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GCC retailers must be ‘tech savvy’

GCC retailers need to keep up with technological trends

Study shows how retailers manage a multi-channel environment on a global scale.

June 4, 2013 7:02 by



The 2013 Achieving Excellence in Retail Operations (AERO) Study revealed that globally leading retailers are more disciplined about collecting data, measuring activities, acting on their insights, and measuring again to see the results.

The study also shows how retailers globally manage a multi-channel environment. In this new environment customers will often return products to a store that they ordered online or ask a store employee to order an out of stock item through another channel. When employees are not measured on the success of non-store channels, they have little incentive to encourage the growth of those channels.

Regional players too need to evaluate integrating effectively across multiple channels, considering the exponential Internet growth witnessed in the GCC, with Internet users increasing by more than 2000 per cent from December 2000 to June 2012 and customers becoming more channel-savvy.

On the employee front, the AERO study analysed the importance of field managers. The study findings show that across the board – at the district and regional level and above – managers are overseeing more stores than in the 2010 study. Retail field managers are spending too much time on administration and not enough time in the field.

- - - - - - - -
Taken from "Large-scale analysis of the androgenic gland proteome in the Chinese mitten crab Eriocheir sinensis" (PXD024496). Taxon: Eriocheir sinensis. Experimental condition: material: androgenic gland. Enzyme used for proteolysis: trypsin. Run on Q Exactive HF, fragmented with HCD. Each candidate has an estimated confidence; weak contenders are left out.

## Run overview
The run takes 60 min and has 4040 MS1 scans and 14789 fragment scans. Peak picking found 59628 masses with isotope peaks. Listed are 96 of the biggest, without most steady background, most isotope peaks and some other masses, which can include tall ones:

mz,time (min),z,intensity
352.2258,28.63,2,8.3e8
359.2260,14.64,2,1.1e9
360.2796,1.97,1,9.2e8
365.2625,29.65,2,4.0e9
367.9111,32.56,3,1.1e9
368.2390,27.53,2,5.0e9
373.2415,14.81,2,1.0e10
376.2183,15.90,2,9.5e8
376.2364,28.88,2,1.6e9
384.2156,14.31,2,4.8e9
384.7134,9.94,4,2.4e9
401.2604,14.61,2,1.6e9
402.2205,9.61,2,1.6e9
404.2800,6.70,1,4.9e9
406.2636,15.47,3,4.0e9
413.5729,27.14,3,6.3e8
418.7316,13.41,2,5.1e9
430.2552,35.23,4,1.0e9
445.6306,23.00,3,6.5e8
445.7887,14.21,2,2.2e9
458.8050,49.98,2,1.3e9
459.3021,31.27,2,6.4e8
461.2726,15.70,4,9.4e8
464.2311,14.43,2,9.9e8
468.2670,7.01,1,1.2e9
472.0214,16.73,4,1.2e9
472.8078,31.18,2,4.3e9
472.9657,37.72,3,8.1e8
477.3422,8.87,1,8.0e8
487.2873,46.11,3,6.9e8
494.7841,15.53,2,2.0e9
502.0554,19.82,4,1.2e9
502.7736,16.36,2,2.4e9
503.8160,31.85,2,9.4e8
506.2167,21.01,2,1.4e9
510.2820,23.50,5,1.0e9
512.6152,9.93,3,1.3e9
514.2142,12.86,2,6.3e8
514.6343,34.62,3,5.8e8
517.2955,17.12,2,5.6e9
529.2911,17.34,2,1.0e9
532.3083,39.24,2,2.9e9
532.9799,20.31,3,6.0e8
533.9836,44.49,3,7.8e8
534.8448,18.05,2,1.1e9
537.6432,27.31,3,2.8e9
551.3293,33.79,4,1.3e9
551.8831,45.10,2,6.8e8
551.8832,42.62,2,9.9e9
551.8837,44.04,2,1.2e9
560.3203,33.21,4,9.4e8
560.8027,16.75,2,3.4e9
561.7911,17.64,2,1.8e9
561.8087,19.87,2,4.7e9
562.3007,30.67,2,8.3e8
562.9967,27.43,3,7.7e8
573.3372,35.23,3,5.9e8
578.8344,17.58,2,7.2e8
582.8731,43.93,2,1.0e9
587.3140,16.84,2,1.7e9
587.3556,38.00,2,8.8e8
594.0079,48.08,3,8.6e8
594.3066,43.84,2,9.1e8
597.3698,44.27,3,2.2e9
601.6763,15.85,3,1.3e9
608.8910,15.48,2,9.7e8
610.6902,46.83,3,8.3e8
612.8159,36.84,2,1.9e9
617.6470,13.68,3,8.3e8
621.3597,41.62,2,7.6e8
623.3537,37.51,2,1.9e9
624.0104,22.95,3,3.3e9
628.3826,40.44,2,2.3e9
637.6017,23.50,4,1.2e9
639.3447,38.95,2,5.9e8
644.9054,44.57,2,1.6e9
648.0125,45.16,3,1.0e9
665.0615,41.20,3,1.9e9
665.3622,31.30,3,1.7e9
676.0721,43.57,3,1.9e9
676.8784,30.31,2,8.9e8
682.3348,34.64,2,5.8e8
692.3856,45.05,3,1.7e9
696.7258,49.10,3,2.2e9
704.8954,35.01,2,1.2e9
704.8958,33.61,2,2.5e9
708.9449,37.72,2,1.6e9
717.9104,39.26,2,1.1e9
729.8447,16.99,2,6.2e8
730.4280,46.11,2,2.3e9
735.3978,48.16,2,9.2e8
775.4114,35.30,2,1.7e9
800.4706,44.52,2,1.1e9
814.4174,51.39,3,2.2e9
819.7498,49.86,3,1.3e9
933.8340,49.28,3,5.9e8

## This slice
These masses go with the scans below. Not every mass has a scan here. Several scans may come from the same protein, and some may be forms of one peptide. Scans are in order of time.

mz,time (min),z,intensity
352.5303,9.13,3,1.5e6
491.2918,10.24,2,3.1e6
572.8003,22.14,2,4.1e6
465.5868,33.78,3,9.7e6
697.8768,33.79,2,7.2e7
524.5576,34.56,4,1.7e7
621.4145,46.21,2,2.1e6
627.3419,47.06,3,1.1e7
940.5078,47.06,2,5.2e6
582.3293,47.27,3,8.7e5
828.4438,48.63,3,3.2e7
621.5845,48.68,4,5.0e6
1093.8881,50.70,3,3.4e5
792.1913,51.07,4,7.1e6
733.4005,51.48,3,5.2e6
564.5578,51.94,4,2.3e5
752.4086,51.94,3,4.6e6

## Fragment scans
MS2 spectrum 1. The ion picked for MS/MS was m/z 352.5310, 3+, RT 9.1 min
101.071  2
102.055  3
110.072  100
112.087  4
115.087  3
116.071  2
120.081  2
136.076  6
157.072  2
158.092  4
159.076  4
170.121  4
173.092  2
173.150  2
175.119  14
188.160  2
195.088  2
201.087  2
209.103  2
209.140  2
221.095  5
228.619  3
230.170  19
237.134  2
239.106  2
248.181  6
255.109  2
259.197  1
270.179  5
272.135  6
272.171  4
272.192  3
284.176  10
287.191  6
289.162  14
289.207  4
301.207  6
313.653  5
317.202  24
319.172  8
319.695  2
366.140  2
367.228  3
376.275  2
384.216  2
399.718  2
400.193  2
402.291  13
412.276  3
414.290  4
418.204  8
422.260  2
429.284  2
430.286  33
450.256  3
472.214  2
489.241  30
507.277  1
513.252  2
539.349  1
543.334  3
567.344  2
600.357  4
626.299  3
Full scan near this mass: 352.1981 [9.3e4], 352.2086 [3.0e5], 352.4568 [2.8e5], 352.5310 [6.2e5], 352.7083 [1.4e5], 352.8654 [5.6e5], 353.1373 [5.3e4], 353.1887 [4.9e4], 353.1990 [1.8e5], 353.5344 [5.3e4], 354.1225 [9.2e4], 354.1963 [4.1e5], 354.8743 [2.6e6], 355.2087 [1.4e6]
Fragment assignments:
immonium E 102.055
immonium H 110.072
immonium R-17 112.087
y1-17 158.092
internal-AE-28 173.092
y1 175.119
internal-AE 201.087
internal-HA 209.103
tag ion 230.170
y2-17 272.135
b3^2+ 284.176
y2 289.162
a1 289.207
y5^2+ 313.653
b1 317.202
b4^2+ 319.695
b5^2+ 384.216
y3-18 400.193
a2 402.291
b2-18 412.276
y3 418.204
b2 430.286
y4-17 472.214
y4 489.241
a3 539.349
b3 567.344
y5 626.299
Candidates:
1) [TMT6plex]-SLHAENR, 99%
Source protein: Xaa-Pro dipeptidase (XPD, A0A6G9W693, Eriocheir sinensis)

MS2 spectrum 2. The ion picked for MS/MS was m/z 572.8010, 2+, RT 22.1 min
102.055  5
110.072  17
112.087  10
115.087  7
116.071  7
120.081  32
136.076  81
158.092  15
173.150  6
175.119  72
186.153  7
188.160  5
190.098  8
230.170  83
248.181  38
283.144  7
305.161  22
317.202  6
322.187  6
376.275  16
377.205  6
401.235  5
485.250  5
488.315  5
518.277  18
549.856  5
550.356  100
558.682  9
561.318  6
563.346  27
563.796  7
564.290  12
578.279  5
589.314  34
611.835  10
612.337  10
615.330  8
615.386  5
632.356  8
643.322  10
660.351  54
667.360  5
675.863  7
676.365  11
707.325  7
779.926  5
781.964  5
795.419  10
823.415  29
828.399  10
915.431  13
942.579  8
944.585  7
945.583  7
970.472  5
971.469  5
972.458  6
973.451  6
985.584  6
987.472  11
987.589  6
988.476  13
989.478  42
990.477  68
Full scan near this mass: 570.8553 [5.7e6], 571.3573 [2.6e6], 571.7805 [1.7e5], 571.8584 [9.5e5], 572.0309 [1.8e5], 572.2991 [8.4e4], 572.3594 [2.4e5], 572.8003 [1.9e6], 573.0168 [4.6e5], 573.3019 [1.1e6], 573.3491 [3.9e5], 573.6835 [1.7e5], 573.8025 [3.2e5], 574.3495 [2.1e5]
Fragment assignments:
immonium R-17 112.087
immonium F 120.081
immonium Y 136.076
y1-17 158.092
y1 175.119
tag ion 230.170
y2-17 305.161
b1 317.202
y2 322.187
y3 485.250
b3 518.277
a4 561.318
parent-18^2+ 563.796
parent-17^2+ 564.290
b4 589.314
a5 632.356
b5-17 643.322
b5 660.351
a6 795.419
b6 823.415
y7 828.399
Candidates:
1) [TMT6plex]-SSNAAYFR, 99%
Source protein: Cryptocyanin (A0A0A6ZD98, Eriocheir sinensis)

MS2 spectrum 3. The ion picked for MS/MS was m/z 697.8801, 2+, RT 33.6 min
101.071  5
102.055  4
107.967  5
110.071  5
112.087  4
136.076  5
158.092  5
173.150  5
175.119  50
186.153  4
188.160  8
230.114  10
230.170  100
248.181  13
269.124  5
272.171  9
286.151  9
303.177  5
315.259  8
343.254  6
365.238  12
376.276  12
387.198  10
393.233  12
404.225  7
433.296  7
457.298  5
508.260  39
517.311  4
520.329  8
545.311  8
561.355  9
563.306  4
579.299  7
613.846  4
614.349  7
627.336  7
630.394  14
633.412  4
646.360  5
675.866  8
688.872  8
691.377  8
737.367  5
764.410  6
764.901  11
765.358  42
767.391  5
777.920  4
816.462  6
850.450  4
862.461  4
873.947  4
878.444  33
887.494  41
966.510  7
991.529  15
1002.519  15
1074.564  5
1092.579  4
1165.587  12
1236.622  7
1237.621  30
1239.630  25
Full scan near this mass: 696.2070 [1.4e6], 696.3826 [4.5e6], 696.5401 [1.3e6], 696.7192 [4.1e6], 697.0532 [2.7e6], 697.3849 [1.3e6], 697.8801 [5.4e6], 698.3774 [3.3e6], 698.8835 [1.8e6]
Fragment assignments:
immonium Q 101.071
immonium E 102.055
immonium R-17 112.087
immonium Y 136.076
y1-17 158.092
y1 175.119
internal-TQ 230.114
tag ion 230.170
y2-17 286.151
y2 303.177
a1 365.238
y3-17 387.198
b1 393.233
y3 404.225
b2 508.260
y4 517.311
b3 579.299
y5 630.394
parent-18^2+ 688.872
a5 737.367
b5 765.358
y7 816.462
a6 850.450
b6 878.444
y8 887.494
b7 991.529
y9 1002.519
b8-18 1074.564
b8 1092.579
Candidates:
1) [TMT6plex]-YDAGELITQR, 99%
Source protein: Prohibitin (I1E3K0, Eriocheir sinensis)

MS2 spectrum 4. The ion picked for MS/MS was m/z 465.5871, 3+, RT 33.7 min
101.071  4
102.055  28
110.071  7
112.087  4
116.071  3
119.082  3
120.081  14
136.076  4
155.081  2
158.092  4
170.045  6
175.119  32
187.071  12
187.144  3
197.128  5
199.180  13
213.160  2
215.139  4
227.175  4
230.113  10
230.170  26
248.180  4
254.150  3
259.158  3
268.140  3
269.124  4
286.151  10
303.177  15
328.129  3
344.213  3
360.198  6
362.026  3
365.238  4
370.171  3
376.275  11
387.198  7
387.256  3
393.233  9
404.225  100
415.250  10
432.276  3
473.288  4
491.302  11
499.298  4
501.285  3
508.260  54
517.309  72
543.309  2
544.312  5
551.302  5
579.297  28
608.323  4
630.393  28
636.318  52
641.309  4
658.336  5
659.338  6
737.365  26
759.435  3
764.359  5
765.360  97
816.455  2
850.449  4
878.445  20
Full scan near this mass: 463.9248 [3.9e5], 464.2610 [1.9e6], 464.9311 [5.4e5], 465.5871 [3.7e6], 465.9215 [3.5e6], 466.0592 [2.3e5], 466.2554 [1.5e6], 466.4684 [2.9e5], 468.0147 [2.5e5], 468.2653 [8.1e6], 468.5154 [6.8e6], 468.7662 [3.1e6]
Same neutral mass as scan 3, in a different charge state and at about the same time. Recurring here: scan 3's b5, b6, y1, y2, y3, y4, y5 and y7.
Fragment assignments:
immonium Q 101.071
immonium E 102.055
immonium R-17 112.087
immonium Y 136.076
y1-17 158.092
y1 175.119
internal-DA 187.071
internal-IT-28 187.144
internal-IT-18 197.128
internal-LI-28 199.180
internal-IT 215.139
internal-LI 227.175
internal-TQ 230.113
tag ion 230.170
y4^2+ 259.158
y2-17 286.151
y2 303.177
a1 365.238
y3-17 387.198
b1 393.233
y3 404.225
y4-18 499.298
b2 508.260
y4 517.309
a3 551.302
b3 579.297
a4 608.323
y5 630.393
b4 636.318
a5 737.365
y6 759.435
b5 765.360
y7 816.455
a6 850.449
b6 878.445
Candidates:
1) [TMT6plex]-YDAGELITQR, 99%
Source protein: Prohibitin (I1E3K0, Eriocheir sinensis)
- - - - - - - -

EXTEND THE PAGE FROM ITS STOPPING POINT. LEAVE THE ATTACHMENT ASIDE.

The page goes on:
On the flip side, the front-line staff who interact with customers all day long, gaining valuable insights into customer needs, are often now leveraged enough by retailers. Adam Pressman, principal of research firm A.T. Kearney and co-author of the study says, “The problem today is a lack of formal requirements or processes to gather these employee insights. Leading retailers create formal pipelines that capture and use these insights.”

Given the decidedly attractive retail opportunity in GCC, those thinking about strengthening their core retail capabilities now are expected to capture a bigger share of the retail pie in the near future.

“Rising consumer expenditure in categories like communication and durable goods in the GCC urges retailers to invest in category management skills to capture growth, especially in a market where suppliers, in most instances, dictate assortment decisions,” explains Martin Fabel, partner at A.T. Kearney Middle East.

“On the other hand, retailers in historically large but slow growing categories like food and grocery need to constantly think about operational excellence, beyond store openings, to ensure sustainability of business in the long run.”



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